In a growing trend on social networks and instant messengers in Russia, minors are creating their own erotica and pornography, and selling it online to make a quick buck, aware that they face no penalties under Russia’s Criminal Code for such actions. The explicit content is distributed in communities populated by thousands of clients and resellers, giving rise to a whole subculture with its own slang and even its own songs. In a special report for Meduza, Pavel Merzlikin explains the architecture of this illegal industry, and looks at how much money minors themselves are earning making child pornography.
Nastya is 15 and lives in Novosibirsk. She dances and does rhythmic gymnastics. She listens to hip hop music and is generally a B student. In her spare time away from school, Nastya earns money selling pornography she makes herself: explicit photos and videos where she plays the starring role.
Nastya told Meduza that she got started in this business about five months ago, in February 2017. Back then, she was making some money as a designer, creating social-media avatars and album art for local bands. One evening, Nastya was browsing the Internet, looking for ways to turn a bigger profit on her work, and she came across a group on Vkontakte dedicated to the sale of erotic photos. “Then I thought, why not sell pictures?” she remembers. “Just not the ones I was already selling.”
She says she registered a new Vkontakte account under a false name, choosing a profile picture that revealed her slim figure and long dark hair, but not her face. And then she got to work.
Nastya spends a few hours a day at this job, visiting different Vkontakte groups, offering to sell her erotic photographs to anyone who will pay. One nude photo costs 10 rubles (about $0.17), and Nastya will write a personalized message on her body for an extra 25 rubles ($0.42). Videos showing Nastya performing a striptease or masturbating cost 150 rubles ($2.50).
Everyday, she gets about 15 different clients — men who want to buy either her photos or her videos. Nastya says her daily earnings can reach 1,500 rubles ($25), and she makes roughly 15,000 rubles ($250) a month. She spends most of this money shopping for clothes online.
“Nobody orders anything weird from me. There are very few perverts. Mostly it’s just regular people who are attracted to my age. Some of them even give me compliments. I like my work. You just sit there and earn money doing almost nothing,” Nastya told Meduza.
Nastya lives with her mother in a single-parent home, but she stresses that she wouldn’t be desperate for money, if she stopped selling pornography. “It’s just that there’s no normal work in this city for a 15-year-old. And I want to have my own money. Really, I’m totally fine, and my family is very understanding,” she says.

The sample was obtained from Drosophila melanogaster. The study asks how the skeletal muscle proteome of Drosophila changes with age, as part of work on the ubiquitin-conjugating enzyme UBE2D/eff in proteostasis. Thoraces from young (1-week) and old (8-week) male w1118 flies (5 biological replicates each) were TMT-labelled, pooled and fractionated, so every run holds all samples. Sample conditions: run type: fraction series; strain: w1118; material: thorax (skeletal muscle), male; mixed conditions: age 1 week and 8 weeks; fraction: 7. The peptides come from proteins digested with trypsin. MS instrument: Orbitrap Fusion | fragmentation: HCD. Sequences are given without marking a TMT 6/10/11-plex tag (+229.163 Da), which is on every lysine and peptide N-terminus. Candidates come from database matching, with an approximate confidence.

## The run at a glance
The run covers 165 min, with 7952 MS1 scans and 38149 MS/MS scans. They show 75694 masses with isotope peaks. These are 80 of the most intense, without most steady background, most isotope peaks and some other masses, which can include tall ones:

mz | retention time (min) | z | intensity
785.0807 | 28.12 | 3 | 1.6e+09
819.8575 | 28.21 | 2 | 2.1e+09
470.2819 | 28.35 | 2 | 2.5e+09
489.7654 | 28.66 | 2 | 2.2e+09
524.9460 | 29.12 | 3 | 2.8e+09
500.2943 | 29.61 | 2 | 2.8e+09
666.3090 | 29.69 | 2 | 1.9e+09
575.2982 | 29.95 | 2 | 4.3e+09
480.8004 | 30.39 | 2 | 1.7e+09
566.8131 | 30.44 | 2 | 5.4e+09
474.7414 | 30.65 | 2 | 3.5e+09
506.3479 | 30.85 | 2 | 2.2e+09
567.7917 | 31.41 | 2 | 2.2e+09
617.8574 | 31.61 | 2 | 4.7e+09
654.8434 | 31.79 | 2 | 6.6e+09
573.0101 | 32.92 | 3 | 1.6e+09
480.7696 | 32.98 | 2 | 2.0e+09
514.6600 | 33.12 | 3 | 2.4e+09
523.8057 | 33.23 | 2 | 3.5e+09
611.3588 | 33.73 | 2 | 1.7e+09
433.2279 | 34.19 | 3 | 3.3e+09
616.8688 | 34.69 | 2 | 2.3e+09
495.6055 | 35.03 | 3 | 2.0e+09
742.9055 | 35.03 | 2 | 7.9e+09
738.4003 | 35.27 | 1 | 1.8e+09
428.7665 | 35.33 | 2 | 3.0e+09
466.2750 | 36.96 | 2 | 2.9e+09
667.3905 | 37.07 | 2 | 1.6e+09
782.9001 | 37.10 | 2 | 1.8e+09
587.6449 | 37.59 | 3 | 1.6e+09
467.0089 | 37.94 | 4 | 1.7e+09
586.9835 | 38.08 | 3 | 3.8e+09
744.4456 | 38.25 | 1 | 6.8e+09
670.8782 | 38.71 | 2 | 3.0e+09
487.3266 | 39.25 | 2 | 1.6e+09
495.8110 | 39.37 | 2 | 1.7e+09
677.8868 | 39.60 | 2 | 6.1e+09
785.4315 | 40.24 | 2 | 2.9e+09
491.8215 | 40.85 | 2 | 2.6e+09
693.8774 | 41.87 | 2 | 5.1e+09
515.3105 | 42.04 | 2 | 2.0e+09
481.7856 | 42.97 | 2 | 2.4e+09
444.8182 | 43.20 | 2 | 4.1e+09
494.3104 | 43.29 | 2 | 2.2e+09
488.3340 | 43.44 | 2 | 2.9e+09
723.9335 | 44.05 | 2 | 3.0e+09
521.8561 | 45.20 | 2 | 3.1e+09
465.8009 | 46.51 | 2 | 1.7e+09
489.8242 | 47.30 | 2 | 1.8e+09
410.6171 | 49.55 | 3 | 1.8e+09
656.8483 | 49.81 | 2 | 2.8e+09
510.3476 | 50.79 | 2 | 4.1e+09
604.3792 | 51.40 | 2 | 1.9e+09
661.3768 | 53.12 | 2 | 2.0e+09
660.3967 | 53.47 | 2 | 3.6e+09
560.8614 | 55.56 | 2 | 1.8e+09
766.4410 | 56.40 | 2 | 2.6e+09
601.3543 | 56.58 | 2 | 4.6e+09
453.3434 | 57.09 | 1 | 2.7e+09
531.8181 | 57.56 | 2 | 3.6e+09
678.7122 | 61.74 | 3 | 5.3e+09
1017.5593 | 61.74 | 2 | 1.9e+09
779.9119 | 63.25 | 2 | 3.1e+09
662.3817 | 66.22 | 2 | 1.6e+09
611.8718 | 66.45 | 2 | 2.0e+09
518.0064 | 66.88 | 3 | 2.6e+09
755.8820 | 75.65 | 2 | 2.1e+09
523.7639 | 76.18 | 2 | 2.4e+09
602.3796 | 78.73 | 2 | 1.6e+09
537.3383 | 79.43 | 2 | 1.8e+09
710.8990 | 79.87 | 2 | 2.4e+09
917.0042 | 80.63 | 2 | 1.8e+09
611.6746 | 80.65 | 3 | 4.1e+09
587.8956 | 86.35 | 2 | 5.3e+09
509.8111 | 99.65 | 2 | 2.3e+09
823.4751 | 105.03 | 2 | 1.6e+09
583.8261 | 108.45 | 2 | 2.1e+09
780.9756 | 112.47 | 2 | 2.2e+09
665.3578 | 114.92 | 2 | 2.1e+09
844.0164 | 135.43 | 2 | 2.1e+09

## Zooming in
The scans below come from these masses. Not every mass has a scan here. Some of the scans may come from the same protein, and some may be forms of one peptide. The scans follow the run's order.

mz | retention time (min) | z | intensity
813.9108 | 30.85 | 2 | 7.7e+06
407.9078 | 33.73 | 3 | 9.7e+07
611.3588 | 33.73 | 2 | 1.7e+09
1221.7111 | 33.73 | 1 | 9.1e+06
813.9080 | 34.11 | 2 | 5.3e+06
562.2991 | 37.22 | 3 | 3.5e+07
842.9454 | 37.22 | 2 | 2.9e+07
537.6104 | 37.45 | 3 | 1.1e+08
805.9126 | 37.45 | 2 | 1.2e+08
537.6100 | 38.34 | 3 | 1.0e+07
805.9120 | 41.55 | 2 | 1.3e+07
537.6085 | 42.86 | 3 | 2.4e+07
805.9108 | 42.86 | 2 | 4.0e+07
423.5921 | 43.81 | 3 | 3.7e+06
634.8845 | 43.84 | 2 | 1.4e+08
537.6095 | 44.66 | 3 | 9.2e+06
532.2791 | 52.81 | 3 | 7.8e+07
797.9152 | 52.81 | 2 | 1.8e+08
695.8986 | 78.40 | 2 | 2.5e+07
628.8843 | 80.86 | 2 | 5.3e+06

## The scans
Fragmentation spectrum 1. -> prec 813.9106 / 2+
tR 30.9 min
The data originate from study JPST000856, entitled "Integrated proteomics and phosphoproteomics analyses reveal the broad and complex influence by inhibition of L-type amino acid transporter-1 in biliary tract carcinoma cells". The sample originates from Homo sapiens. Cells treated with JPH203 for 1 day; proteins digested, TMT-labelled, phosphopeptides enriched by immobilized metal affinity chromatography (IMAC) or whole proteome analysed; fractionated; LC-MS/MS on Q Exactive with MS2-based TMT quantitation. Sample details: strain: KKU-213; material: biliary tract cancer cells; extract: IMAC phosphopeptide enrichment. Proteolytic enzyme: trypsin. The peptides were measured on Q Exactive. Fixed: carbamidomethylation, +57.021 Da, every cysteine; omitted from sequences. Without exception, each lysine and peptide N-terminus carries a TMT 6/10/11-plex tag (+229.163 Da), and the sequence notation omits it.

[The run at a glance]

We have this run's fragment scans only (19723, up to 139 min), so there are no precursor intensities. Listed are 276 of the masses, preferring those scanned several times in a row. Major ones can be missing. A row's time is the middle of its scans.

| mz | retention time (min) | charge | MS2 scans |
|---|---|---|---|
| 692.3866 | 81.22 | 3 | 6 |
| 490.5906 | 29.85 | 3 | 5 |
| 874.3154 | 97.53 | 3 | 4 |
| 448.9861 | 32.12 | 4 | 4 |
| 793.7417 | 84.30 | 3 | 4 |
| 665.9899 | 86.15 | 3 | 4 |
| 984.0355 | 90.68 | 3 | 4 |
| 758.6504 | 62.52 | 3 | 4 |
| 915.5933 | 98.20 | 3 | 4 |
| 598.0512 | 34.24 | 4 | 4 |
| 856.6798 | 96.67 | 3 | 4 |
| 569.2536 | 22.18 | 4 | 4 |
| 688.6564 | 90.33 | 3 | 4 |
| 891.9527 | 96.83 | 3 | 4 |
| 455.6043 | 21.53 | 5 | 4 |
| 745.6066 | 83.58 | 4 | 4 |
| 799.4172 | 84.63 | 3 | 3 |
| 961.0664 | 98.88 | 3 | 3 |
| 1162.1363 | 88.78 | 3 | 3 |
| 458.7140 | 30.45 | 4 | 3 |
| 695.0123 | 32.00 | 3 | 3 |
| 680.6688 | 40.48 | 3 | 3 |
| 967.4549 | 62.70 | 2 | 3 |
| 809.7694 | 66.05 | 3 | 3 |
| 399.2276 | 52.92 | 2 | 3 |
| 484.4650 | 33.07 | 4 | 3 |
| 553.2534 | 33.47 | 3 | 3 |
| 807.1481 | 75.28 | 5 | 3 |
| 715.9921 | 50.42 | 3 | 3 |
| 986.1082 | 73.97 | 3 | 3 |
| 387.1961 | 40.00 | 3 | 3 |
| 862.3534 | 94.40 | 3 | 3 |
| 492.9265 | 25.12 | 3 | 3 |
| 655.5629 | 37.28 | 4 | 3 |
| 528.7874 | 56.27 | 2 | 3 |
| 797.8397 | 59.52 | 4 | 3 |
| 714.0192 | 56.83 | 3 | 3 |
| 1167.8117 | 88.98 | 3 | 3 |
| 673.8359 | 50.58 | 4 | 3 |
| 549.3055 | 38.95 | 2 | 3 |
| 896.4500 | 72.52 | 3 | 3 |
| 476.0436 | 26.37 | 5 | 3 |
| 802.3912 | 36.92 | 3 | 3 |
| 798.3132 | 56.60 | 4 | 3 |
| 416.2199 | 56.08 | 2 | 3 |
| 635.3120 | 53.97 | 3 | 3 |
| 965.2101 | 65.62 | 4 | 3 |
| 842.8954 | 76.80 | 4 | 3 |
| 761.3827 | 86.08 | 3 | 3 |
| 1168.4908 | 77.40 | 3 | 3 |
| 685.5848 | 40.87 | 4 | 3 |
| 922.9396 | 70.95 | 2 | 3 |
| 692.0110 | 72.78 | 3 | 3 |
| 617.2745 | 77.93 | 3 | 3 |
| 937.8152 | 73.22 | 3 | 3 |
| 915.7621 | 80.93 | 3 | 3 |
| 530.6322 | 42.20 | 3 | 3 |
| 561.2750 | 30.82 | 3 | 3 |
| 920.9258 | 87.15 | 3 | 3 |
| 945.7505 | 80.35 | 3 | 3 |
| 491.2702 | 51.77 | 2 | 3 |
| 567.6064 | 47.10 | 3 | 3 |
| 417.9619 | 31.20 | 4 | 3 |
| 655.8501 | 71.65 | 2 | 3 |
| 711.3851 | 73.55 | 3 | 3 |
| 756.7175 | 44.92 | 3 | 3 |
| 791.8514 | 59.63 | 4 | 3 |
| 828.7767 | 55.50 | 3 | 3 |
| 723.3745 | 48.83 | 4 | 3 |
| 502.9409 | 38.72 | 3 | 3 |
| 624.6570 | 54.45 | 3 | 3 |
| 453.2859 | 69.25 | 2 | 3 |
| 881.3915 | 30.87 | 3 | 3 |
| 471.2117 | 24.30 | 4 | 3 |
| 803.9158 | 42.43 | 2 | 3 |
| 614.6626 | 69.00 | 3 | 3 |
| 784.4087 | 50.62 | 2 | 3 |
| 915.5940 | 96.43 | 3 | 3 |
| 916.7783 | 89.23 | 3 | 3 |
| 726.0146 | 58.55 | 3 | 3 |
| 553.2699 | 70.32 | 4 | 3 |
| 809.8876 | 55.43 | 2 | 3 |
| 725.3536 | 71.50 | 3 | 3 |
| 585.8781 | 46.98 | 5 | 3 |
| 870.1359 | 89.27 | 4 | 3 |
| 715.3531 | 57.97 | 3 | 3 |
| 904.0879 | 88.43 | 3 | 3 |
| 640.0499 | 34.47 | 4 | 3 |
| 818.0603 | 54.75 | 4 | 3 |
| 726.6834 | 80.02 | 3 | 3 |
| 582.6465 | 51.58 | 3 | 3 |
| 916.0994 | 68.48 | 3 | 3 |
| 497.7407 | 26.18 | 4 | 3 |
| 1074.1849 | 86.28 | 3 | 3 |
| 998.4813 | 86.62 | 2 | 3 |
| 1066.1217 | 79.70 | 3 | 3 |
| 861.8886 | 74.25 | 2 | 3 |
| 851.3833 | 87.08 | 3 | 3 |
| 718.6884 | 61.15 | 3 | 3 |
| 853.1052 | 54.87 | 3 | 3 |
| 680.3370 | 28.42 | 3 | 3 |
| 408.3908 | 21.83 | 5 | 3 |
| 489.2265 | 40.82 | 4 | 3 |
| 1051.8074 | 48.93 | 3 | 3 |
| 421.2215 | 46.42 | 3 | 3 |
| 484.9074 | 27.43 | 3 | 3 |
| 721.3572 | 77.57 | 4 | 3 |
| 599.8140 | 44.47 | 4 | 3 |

Nastya’s family and friends, however, apparently have no idea that she sells her own porn on the Internet. She only films herself when no one is home, and she never reveals her face in any of her videos or photos. She is also careful never to save her work on the home computer or her phone, storing everything in a cloud account. “It’s very easy to hide everything. Nobody knows anything yet, and I doubt they’ll find out,” Nastya says.
On Vkontakte, there are hundreds of young boys and girls between the ages of 12 and 16 selling their own sexually explicit content.
The spread of child pornography on social media has become an established part of modern Internet culture. A special vocabulary has even emerged, and you don’t have to look hard to find memes or discussions where someone is joking about “central processors” (child pornography) or “CP in DMs” (child pornography in direct messages). Amateur rock groups and bloggers have dedicated whole songs to the online spread of “CP.” For example, the Russian videoblogger “Sovergon” has a song about a person suffering from depression who “rots from within” until a friend cheers him up by sharing a database of child pornography (“300 gigabytes of hope”). The song has some interesting lyrics, like “Don’t delay! Get that torrent going, and you’ll soon be glowing,” and the protagonist in the tune also addresses his own doubts about committing a felony (child pornography trafficking): “Somehow it’s immoral. Somehow I’m ashamed. It feels like Mizulina will have me maimed,” Sovergon sings, referring to the famously conservative Russian senator.
It’s impossible to know exactly how many adolescents are selling their own porn online today. Many of these individuals register backup accounts to market their content. Some of these accounts are fake, and sometimes they’re actually traps created by groups trying to fight pornography’s spread. Despite this maze, however, it’s clear that there are at least several hundred minors in Russia working in the industry.
The prices of self-created child pornography are roughly the same across the market. A single photo runs between 5 and 20 rubles ($.08 to $0.34) and a video costs a few hundred rubles (no more than $17). Adolescents also offer explicit livestreams over Periscope and Skype. They find their customers in both open and closed Vkontakte communities dedicated to the sale of erotic content. Each of these groups has several thousand members.